US stocks were higher for a second consecutive day as big tech names rallied and as concerns over the newly discovered COVID-19 omicron variant waned while data showed that the country's trade deficit narrowed.
The Dow Jones Industrial Average climbed 1.4% to 35,719.43, the S&P 500 was up 2.1% to 4,686.75 and the Nasdaq Composite 3% higher to 15,686.92 on Tuesday. Technology led the sectors, followed by consumer discretionary, with all sectors in the green.
The 10-year US Treasury yield rose 4.3 basis points to 1.48%.
Anthony Fauci, the chief medical adviser to President Joe Biden, told Agence France-Presse that the new variant is 'almost certainly' not more severe than delta.
"The most serious concerns about the Omicron variant of coronavirus, which had triggered [last week's] price slide, have evaporated for the time being," Commerzbank analyst Carsten Fritsch said in a research note. "Though South Africa, where the variant was discovered, has reported a significant rise in new cases, the disease appears to be milder than with the previously dominant variant."
West Texas Intermediate crude oil jumped 3.2% to $71.73 a barrel.
In economic news, the US international trade deficit narrowed sharply to $67.11 billion in October from an $81.44 billion gap in September, fueled by a surge in exports.
The IBD consumer sentiment measure for December rose to 48.4 from 43.9 in November, breaking a five-month string of declines but remaining below the breakeven point. Any reading below 50 indicates more pessimism than optimism.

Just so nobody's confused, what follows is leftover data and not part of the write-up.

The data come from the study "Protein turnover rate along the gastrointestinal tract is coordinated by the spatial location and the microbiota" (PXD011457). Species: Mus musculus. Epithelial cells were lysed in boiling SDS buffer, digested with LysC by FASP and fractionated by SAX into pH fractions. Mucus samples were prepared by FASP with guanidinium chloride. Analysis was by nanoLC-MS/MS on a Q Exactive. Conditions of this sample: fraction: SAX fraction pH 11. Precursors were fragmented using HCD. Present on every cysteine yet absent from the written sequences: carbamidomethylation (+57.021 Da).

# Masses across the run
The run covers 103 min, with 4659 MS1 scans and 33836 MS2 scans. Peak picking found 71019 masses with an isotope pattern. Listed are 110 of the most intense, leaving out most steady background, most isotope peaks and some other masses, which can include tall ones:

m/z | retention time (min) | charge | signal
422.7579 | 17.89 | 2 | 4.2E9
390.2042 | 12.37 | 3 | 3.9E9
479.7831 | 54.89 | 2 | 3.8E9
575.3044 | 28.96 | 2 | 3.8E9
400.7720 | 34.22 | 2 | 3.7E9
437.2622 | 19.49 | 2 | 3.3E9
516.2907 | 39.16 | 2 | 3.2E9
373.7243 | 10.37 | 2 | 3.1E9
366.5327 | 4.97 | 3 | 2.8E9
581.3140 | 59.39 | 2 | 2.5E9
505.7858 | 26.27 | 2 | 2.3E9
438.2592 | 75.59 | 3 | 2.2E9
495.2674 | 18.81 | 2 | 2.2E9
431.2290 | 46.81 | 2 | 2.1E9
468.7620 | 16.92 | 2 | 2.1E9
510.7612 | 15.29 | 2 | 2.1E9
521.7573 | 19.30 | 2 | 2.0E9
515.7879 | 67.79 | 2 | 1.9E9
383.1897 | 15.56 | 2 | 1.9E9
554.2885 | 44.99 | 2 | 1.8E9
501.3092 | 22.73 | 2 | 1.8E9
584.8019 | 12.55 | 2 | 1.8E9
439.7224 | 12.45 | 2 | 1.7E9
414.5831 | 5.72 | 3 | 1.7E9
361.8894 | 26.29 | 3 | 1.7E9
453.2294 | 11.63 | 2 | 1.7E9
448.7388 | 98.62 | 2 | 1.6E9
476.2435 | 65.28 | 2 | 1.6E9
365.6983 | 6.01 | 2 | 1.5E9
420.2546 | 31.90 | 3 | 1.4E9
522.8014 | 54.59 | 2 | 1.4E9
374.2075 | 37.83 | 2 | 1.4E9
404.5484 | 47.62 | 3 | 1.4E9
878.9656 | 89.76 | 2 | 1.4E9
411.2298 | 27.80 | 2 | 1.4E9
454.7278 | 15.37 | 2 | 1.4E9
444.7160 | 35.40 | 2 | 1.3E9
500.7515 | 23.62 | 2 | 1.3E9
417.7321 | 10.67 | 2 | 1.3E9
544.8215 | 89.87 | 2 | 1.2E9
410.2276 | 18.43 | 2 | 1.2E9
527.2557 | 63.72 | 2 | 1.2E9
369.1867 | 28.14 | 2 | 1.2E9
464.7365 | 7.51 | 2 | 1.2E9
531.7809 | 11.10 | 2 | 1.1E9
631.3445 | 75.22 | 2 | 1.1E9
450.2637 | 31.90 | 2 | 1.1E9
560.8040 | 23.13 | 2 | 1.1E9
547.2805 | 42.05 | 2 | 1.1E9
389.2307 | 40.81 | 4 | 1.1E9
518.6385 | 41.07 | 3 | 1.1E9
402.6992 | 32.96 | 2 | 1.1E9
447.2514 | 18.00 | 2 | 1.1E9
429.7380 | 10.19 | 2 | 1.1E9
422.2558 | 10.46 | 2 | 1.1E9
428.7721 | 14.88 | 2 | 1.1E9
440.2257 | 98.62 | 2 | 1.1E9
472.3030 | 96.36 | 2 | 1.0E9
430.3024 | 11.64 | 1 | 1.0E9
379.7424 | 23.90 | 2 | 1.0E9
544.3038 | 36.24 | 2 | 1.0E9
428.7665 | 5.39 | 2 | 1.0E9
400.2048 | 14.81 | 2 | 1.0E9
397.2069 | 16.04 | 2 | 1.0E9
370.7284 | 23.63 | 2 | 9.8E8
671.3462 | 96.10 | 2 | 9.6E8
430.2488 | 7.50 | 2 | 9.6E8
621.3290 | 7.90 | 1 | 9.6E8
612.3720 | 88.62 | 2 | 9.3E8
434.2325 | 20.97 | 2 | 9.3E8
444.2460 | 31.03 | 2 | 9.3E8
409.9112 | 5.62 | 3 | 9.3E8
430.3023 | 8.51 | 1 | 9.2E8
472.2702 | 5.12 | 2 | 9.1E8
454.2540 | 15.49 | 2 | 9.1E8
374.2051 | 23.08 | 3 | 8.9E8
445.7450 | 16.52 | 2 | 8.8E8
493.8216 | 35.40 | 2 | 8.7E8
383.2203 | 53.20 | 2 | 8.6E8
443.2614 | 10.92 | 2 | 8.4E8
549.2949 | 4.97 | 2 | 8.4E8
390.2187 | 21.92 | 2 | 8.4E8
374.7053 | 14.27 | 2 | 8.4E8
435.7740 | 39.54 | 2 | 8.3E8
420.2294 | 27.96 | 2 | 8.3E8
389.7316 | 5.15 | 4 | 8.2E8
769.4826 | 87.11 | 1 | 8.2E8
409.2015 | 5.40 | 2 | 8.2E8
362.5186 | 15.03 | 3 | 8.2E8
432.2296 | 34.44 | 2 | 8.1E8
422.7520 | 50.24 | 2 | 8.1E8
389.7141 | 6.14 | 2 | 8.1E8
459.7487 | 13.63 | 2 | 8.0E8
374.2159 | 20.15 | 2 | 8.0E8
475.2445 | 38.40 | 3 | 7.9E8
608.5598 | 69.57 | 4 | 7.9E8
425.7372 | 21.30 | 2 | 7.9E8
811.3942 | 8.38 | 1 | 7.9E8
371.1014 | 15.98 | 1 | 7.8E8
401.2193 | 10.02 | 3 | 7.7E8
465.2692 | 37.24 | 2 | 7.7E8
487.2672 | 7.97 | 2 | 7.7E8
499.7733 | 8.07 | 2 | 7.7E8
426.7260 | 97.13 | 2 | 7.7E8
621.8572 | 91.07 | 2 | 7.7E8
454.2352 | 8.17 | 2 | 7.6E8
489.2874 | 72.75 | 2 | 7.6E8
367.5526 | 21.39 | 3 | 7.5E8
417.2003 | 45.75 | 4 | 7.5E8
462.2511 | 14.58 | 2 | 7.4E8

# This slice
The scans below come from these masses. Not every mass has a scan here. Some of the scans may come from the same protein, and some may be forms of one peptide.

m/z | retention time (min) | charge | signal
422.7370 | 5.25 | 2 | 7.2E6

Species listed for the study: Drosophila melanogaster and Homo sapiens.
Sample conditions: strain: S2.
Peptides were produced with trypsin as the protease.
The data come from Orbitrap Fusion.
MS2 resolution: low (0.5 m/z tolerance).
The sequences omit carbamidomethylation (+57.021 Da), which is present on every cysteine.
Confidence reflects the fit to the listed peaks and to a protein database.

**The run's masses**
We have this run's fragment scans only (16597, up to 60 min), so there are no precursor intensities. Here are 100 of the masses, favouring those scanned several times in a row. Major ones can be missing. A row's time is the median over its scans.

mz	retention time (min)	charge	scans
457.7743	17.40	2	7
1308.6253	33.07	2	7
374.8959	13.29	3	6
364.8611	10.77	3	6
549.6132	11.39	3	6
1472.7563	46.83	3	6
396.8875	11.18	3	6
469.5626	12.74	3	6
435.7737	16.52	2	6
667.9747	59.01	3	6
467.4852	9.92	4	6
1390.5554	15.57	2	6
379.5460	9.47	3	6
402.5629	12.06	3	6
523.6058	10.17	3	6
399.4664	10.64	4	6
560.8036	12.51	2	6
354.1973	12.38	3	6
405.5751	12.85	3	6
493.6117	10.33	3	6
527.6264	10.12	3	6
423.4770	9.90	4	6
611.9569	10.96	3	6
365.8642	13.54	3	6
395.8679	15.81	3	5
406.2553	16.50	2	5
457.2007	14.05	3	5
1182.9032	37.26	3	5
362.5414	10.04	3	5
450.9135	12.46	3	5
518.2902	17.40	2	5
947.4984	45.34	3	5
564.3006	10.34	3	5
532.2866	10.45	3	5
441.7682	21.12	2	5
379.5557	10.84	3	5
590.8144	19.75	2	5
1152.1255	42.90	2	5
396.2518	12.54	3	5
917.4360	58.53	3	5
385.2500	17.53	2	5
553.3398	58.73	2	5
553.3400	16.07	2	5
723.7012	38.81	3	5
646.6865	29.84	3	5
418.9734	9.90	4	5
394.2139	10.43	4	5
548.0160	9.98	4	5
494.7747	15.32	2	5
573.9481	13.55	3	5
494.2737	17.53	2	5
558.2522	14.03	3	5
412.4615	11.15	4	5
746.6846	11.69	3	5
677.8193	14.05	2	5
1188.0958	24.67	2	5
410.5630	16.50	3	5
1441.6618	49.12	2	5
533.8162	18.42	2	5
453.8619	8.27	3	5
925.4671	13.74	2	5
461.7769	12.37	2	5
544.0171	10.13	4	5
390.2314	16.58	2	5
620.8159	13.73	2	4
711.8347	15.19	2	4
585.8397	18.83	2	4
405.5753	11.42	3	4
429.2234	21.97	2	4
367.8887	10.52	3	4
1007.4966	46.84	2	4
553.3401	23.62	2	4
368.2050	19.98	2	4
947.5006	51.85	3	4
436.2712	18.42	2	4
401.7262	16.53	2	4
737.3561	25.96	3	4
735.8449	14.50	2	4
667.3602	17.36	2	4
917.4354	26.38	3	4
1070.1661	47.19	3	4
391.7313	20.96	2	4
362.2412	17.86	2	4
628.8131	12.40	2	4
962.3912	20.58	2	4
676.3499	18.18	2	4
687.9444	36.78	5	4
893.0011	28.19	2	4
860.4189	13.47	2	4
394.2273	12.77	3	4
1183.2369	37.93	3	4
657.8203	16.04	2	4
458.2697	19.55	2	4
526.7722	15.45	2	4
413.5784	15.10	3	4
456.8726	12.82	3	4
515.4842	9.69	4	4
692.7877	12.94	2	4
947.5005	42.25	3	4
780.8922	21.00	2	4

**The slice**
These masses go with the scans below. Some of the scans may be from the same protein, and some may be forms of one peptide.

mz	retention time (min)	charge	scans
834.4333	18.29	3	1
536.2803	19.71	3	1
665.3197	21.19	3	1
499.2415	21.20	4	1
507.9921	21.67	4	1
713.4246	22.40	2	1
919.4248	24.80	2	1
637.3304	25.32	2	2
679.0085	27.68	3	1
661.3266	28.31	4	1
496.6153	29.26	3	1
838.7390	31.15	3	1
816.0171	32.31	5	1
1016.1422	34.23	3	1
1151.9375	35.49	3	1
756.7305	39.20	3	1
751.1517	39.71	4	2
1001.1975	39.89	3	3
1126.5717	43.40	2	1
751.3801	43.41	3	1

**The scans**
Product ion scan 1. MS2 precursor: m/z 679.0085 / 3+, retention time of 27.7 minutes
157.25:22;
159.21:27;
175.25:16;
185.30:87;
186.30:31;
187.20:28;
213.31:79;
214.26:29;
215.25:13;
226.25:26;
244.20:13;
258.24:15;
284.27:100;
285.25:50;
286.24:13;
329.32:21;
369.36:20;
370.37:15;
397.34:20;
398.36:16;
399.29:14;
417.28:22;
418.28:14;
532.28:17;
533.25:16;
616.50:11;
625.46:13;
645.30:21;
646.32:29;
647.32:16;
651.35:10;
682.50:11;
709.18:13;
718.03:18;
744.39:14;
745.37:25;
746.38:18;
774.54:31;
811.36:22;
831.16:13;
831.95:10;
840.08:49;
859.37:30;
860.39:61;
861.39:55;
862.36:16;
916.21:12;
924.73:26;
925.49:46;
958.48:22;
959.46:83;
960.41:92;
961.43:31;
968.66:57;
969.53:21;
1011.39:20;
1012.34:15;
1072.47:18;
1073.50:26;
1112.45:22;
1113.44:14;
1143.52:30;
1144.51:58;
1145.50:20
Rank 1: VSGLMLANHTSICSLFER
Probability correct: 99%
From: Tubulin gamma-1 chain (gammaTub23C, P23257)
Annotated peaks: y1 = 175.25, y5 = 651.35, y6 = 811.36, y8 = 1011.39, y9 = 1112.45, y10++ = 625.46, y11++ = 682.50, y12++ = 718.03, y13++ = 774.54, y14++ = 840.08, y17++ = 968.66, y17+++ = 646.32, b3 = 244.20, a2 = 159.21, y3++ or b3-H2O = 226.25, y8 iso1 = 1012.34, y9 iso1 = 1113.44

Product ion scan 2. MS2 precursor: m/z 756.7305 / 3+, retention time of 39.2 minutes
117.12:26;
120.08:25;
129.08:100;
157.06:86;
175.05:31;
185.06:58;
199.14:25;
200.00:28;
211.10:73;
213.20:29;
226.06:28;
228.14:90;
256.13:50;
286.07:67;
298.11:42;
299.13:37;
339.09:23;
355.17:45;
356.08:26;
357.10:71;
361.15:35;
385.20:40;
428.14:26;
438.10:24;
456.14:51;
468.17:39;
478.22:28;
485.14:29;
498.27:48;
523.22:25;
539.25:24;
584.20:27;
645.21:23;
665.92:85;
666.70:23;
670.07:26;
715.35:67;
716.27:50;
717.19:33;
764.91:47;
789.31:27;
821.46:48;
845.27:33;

Redbook reported that US same-store retail sales were up 15.3% year-over-year in the week ended Dec. 4, easing from a 21.9% gain in the prior week. Redbook noted that some retailers are seeing the typical pause in sales that comes in the first week of December between Black Friday and the buildup right before the holidays, but online shopping and sales of gift cards remain solid.
In company news, Morgan Stanley said Intel's (INTC) plans to publicly list its Mobileye self-driving car unit in mid-2022 is a "significant positive" for the group. Shares of Intel jumped 3%, among the highest on the Dow.
Apple (AAPL) shares surged 3.5% after receiving a boost to its price target from Morgan Stanley's Katy Huberty, who expects the iPhone maker's stock to benefit from "a flight to quality" in 2022, "especially as upside from new product categories gets priced in."
Silicon Motion Technology (SIMO) pushed as much as 16% higher on Tuesday, touching a best-ever $88.05 a share, after the solid-state storage devices firm Tuesday authorized a new, $200 million stock buyback program over the next six months.
MongoDB (MDB) raced 16% higher after topping analyst estimates with both its fiscal Q3 results and its Q4 forecast. The database company also raised its FY22 guidance above Street views.
In the metals markets, gold was up 0.3 to $1,784.90, silver was up 1.2% to $22.53 an ounce and copper rose 0.1% to $4.34 per pound. Among energy ETFs, the United States Oil Fund was up 2.1% to $51.59 and the United States Natural Gas Fund was up 1.4% to $12.22.